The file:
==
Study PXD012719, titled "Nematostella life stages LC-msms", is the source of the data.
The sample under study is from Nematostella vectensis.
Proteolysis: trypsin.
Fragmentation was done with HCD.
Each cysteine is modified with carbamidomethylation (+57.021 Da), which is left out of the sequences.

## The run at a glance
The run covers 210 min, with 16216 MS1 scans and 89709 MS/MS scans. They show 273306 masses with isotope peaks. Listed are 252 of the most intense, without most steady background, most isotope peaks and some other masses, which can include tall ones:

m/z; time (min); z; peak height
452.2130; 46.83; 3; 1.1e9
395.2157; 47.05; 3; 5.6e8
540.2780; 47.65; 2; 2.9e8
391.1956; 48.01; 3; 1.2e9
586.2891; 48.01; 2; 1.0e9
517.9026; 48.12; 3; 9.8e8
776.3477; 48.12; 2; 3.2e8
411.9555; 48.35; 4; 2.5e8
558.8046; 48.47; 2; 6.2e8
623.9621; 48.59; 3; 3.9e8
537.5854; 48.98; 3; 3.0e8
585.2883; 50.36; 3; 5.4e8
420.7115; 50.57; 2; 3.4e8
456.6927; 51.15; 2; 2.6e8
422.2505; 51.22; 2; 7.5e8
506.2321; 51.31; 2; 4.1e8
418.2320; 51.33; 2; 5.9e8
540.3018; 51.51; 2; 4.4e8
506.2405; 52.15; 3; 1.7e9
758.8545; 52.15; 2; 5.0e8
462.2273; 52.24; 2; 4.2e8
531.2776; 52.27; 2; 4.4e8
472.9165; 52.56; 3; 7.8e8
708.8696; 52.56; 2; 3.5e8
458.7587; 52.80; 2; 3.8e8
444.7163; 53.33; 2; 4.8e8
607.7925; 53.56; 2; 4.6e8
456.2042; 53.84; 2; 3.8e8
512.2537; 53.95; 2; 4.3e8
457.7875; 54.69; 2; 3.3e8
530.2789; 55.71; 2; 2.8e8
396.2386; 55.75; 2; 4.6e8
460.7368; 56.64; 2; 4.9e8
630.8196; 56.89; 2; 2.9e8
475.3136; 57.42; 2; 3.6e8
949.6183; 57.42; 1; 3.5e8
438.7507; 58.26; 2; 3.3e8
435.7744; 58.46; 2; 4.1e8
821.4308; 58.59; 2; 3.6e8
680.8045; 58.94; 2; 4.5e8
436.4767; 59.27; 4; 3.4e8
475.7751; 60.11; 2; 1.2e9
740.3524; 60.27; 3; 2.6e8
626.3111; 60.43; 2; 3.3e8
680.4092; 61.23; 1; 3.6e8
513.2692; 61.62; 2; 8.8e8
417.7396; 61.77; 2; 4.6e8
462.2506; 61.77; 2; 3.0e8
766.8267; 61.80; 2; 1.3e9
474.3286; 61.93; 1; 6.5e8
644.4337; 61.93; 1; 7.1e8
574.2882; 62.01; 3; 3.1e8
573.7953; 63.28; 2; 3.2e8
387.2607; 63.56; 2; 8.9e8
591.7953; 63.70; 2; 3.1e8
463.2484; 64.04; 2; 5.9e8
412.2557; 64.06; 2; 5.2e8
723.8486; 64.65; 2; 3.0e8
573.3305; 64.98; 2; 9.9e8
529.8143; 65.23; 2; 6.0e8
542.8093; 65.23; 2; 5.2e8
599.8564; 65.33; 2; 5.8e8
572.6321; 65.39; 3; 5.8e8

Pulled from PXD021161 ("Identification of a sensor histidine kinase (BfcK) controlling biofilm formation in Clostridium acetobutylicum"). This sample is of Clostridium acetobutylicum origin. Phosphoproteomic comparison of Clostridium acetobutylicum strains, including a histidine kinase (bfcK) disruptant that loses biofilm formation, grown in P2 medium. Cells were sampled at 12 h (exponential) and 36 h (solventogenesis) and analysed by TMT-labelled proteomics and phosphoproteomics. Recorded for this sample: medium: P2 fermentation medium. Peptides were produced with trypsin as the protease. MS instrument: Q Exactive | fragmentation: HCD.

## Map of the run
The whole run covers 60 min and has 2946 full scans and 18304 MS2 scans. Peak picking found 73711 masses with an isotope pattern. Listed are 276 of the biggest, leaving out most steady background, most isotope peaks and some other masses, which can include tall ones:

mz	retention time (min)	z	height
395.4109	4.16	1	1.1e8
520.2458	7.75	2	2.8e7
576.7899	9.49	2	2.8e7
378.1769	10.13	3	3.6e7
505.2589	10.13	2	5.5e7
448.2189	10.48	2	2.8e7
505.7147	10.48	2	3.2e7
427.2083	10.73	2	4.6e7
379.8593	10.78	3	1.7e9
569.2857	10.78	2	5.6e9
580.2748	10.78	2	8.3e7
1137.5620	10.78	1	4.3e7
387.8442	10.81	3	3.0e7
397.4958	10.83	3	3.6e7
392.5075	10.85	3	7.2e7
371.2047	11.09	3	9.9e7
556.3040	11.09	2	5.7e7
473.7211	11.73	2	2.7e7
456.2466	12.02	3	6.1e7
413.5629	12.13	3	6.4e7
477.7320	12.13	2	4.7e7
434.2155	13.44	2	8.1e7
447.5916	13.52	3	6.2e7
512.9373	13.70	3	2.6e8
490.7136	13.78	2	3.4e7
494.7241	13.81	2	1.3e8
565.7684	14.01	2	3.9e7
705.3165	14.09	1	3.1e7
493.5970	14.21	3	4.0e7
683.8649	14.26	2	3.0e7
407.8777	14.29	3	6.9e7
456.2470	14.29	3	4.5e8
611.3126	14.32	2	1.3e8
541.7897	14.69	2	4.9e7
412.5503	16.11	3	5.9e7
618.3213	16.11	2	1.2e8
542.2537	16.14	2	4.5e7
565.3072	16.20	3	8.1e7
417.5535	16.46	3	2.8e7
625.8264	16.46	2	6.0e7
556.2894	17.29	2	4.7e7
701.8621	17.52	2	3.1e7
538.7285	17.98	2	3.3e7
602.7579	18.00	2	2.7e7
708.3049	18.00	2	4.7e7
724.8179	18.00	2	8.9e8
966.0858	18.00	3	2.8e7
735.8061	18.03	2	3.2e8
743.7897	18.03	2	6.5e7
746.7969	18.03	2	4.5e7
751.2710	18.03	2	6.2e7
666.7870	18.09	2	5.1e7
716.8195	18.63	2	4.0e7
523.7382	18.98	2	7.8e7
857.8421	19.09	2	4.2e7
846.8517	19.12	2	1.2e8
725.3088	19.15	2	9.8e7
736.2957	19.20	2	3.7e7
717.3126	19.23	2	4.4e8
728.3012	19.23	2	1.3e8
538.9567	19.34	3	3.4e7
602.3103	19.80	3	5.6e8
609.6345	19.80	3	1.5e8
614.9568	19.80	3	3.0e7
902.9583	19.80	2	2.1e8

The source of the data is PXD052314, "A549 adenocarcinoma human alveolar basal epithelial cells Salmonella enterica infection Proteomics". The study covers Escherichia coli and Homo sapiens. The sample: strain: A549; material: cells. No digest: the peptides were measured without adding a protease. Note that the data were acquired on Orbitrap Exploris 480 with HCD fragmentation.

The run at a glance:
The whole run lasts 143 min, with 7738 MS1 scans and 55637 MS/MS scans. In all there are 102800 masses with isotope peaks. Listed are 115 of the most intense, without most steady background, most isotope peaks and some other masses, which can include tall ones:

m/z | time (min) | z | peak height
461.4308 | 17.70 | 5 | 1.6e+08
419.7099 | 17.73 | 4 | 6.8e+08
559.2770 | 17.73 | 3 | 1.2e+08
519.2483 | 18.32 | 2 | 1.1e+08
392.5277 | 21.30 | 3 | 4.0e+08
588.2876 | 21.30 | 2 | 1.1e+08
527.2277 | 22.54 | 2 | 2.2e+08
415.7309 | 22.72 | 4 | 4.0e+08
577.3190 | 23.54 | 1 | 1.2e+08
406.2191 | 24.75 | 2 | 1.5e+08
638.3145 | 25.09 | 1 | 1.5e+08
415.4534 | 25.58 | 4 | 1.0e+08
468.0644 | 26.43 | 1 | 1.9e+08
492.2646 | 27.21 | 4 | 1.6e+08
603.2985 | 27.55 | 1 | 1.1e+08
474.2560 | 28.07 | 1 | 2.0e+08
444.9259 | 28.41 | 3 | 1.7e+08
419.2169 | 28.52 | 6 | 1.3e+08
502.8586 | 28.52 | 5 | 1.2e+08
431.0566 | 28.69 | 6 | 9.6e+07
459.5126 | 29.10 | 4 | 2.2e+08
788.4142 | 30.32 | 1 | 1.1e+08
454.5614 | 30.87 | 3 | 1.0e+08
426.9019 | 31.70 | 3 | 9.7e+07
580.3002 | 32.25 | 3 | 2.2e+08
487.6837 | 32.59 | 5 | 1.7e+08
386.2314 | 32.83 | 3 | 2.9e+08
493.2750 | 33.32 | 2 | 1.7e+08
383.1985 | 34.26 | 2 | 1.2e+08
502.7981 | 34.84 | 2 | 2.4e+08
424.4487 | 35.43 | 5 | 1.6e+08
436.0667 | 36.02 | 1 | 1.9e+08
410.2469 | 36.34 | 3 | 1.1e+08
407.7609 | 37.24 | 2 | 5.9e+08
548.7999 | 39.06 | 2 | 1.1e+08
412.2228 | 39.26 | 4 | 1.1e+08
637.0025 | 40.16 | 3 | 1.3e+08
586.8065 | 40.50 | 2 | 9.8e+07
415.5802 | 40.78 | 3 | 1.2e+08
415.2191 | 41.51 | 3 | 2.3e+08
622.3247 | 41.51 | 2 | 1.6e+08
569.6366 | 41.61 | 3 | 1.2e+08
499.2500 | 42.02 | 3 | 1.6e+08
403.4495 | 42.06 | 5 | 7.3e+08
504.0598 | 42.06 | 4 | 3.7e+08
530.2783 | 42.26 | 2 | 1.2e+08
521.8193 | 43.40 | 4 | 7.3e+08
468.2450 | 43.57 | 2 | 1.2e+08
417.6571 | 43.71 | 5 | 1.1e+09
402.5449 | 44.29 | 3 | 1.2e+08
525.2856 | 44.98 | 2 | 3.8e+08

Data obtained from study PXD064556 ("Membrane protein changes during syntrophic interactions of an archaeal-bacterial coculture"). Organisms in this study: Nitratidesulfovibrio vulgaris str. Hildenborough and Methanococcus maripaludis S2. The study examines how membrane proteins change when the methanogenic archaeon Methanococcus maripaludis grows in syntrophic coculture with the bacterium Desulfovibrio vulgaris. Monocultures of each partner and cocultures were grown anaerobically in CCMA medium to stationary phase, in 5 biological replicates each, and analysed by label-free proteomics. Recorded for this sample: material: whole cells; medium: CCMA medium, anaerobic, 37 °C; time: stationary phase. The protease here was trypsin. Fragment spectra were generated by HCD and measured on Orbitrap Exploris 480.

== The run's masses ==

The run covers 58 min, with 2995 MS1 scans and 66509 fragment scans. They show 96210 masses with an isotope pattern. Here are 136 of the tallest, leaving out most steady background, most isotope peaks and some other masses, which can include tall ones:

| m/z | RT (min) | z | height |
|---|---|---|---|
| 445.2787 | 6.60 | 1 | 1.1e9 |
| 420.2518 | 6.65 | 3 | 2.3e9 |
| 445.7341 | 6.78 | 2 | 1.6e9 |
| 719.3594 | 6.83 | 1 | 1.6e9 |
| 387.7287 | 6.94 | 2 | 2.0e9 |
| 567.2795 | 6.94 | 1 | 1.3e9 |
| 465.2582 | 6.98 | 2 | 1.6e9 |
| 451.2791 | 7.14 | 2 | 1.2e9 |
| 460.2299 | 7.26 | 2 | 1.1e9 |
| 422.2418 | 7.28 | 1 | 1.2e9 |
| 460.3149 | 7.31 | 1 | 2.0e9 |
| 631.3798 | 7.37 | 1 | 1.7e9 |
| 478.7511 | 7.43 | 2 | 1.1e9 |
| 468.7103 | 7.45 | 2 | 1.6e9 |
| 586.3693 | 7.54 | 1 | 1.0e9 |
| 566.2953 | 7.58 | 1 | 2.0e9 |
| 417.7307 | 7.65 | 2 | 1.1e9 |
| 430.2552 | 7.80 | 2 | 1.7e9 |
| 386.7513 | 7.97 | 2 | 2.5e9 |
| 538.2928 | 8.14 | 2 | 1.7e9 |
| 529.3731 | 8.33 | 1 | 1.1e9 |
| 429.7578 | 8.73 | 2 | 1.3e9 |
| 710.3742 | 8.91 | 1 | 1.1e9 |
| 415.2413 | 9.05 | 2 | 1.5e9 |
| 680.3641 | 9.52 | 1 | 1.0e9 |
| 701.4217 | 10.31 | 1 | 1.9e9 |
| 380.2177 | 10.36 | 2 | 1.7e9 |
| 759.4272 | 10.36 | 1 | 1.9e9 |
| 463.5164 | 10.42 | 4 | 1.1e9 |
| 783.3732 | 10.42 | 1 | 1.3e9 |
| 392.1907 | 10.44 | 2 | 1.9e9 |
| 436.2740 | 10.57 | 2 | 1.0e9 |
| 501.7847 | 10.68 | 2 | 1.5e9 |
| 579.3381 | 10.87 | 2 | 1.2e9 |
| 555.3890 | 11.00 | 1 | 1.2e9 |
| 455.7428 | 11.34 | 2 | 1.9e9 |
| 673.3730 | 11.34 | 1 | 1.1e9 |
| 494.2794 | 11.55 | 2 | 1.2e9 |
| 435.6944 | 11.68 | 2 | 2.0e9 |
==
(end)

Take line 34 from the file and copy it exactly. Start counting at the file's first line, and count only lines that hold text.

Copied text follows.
444.7163; 53.33; 2; 4.8e8